The average scores in 2022 declined 5 points in reading and 7 points in math compared to 2020 — the largest decline in reading since 1990 and the first ever decline in math, the organization said.
US Secretary of Education Miguel Cardona told CNN on Thursday the drop in scores was connected to the lack of in-person classroom education during the Covid-19 pandemic and said the US is in an education crisis.
“That is very alarming. It’s disturbing. But it’s not surprising, keeping in mind a year and a half ago over half of our schools were not open for full-time learning,” he said. All schools are now open for in-class learning, he said.
“In-person learning is where we need to focus. We need to double-down our efforts. I’m very concerned about those scores and I know that we have the resources now and we need to maintain the same level of urgency we had two years ago to get our students back in to making sure that our students get support.”
“These are some of the largest declines we have observed in a single assessment cycle in 50 years of the NAEP program,” said acting NCES Associate Commissioner Daniel McGrath. “Students in 2022 are performing at a level last seen two decades ago.”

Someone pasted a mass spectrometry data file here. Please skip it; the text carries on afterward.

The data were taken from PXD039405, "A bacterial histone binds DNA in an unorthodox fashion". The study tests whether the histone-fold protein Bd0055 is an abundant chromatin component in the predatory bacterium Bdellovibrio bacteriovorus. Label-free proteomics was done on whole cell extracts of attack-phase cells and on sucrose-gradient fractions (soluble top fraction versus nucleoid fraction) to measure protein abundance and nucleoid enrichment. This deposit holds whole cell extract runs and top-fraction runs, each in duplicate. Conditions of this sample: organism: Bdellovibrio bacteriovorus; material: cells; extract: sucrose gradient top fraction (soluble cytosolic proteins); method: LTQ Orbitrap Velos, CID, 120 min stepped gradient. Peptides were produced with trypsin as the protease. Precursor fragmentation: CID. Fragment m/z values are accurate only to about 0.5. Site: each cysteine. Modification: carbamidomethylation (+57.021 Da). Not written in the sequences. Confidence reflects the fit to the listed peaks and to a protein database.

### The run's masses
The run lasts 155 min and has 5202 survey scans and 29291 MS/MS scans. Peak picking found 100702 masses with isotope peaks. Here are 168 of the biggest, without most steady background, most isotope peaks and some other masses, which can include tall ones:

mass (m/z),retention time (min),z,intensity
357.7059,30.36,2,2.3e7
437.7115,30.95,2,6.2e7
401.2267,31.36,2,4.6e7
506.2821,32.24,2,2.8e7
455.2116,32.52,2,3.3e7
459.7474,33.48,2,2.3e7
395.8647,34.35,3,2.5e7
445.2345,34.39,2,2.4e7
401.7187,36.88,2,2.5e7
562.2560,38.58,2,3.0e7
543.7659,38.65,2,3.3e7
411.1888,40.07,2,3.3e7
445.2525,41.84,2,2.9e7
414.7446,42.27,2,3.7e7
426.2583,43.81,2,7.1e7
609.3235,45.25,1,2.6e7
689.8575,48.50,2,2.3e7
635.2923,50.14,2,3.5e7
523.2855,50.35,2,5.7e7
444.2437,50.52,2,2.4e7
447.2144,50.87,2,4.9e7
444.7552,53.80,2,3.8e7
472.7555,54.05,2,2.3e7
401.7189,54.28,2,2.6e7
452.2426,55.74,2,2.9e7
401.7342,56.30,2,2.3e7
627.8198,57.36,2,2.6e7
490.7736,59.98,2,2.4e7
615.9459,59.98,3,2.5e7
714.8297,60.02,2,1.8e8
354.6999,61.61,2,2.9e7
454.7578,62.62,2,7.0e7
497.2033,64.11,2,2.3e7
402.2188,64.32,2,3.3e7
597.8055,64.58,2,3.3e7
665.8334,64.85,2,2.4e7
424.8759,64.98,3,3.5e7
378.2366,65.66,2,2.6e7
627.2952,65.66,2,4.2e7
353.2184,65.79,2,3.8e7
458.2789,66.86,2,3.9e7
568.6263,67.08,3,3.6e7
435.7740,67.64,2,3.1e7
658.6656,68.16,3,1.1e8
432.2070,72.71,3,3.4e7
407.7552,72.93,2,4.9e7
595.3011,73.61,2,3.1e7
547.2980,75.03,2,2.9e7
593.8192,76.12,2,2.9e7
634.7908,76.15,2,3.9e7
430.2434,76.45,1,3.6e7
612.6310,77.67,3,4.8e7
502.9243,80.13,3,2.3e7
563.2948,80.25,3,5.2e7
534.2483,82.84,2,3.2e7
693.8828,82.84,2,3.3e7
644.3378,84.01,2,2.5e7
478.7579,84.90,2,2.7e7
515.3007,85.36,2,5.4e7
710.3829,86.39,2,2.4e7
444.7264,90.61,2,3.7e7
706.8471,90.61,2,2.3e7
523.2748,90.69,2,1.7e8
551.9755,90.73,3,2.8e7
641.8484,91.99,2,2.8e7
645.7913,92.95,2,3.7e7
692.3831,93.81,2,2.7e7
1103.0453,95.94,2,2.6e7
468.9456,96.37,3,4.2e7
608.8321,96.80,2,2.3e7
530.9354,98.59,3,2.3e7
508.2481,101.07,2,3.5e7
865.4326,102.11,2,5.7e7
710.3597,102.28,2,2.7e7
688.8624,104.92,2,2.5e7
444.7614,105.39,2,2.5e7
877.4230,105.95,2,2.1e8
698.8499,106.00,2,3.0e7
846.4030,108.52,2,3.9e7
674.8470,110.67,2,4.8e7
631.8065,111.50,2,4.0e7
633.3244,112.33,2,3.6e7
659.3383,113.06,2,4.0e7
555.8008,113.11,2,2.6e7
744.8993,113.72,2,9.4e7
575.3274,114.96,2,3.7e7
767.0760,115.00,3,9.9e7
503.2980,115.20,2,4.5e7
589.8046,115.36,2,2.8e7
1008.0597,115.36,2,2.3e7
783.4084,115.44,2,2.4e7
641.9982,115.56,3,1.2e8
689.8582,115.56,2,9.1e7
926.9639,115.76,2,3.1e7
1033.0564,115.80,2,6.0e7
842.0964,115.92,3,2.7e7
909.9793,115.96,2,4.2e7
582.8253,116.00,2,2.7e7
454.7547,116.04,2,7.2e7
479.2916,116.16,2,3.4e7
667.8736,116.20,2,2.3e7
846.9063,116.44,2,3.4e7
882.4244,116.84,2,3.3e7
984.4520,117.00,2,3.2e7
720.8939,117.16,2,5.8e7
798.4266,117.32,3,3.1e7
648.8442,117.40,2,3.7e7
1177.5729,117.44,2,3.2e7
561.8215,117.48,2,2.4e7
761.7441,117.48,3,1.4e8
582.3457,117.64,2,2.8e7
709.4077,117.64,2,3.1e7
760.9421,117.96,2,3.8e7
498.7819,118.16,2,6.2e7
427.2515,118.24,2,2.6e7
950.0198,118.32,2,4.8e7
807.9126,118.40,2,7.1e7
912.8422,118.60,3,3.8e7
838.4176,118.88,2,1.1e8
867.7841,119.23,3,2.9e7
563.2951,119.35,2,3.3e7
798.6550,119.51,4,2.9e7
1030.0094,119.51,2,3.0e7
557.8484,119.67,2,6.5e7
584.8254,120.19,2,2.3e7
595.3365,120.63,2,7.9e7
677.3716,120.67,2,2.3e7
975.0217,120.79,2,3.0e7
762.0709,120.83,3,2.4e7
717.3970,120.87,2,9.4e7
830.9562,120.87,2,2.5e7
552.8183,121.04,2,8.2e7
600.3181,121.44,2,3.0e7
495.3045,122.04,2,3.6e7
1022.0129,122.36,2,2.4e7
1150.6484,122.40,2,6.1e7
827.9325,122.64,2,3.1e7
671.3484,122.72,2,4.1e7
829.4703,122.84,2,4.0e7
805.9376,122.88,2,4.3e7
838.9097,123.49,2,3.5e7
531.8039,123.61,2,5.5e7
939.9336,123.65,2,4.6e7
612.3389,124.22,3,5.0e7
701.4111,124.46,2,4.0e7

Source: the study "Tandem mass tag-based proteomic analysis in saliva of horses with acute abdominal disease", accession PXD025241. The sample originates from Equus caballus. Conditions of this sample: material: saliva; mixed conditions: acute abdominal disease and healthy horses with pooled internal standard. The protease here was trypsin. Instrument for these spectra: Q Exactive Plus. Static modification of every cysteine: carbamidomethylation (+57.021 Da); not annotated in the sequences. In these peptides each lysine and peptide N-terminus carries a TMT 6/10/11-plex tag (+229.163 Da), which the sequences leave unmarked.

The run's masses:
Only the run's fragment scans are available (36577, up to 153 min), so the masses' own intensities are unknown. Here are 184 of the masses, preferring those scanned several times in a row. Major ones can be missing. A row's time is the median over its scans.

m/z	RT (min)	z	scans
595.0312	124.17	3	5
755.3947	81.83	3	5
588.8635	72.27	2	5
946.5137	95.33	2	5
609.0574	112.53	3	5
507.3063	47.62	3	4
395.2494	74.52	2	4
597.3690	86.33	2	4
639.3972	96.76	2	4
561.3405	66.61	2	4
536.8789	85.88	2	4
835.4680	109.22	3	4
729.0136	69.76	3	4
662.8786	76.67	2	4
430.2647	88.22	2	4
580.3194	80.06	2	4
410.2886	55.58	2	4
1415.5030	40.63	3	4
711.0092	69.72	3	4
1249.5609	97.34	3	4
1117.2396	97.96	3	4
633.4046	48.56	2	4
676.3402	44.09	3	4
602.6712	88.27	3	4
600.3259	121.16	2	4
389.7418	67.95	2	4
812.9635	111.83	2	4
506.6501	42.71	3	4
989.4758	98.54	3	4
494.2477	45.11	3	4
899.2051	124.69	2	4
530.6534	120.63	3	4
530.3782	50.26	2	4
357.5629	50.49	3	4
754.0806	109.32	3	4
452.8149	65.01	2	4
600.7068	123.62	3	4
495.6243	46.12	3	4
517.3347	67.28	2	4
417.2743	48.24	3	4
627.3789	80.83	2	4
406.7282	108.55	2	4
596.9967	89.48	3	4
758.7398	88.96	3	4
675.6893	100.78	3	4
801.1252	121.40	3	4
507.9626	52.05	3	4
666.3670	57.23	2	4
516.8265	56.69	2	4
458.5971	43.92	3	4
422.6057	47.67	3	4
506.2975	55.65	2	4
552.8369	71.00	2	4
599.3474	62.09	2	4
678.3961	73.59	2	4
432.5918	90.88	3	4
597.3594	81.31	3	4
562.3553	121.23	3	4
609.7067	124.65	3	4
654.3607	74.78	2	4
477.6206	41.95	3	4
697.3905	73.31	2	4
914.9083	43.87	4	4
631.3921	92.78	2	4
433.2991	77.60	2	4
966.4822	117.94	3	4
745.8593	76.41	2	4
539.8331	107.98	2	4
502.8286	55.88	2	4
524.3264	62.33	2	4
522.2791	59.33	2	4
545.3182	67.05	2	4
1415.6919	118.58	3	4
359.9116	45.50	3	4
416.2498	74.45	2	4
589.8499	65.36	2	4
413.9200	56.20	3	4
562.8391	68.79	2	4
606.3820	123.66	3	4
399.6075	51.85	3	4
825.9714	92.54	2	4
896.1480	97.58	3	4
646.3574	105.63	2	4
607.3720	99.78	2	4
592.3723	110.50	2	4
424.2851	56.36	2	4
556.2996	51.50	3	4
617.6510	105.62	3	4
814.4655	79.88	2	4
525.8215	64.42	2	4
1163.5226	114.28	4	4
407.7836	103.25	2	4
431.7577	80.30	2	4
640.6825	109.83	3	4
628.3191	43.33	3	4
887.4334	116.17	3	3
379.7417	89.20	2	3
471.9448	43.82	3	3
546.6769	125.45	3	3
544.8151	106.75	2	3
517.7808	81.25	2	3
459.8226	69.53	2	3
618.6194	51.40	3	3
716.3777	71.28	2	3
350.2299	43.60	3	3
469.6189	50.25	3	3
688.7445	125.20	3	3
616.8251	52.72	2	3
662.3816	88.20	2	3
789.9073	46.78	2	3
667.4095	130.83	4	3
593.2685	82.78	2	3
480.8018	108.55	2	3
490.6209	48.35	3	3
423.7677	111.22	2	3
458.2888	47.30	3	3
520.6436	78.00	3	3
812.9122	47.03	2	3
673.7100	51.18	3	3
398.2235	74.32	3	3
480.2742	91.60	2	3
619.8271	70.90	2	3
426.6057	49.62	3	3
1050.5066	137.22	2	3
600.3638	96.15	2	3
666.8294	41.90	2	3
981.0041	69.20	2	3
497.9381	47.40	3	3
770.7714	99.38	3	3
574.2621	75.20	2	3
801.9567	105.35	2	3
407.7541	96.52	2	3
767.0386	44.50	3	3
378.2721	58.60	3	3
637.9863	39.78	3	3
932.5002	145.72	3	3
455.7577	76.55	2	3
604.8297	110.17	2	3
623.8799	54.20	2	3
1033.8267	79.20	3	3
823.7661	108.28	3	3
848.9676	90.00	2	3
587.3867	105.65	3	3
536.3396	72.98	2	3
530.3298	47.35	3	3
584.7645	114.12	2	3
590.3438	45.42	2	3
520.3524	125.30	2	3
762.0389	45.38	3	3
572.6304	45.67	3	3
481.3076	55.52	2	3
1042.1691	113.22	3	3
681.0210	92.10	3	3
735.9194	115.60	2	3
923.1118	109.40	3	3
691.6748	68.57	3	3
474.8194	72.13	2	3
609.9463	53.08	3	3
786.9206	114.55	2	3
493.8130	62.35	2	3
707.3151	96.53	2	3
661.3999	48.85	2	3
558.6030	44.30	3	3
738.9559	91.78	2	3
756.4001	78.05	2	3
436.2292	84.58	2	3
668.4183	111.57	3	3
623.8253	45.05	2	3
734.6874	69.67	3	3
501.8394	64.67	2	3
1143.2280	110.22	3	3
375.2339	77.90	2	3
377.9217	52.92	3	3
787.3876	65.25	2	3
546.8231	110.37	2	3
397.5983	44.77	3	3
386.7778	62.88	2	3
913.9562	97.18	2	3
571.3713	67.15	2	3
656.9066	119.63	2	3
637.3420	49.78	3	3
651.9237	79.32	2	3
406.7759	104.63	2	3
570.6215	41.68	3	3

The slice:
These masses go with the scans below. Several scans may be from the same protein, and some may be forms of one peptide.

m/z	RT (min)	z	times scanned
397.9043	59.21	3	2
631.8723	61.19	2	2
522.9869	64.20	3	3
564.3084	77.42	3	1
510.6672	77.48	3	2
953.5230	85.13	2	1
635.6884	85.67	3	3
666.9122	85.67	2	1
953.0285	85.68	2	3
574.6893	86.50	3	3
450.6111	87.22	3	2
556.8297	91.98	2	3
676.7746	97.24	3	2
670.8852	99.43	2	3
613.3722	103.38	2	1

Students already behind struggled more, with their math scores falling by up to 12 points and reading score declining up to 10 points.
“Covid-19 disruptions may have exacerbated many of the challenges we were already facing. We know that students who struggle the most have fallen further behind their peers,” Carr said in a statement.
It’s not just the Covid pandemic that caused learning disruptions, Carr said.
“School shootings, violence, and classroom disruptions are up, as are teacher and staff vacancies, absenteeism, cyberbullying, and students’ use of mental health services. This information provides some important context for the results we’re seeing from the long-term trend assessment,” she said.
Math scores for Black and Hispanic children were lower than those of White children, the survey found, with White students declining 5 points, Black students declining by 13 points and Hispanic students declining 8 points.
Math scores also fell across the country, “eight points in the Northeast, nine points in the Midwest, seven points in the South, and five points in the West,” according to a news release about the survey.
Reading “scores fell seven points in the Northeast, seven points in the Midwest, and six points in the South” but there was no measurable difference in reading schools in the West.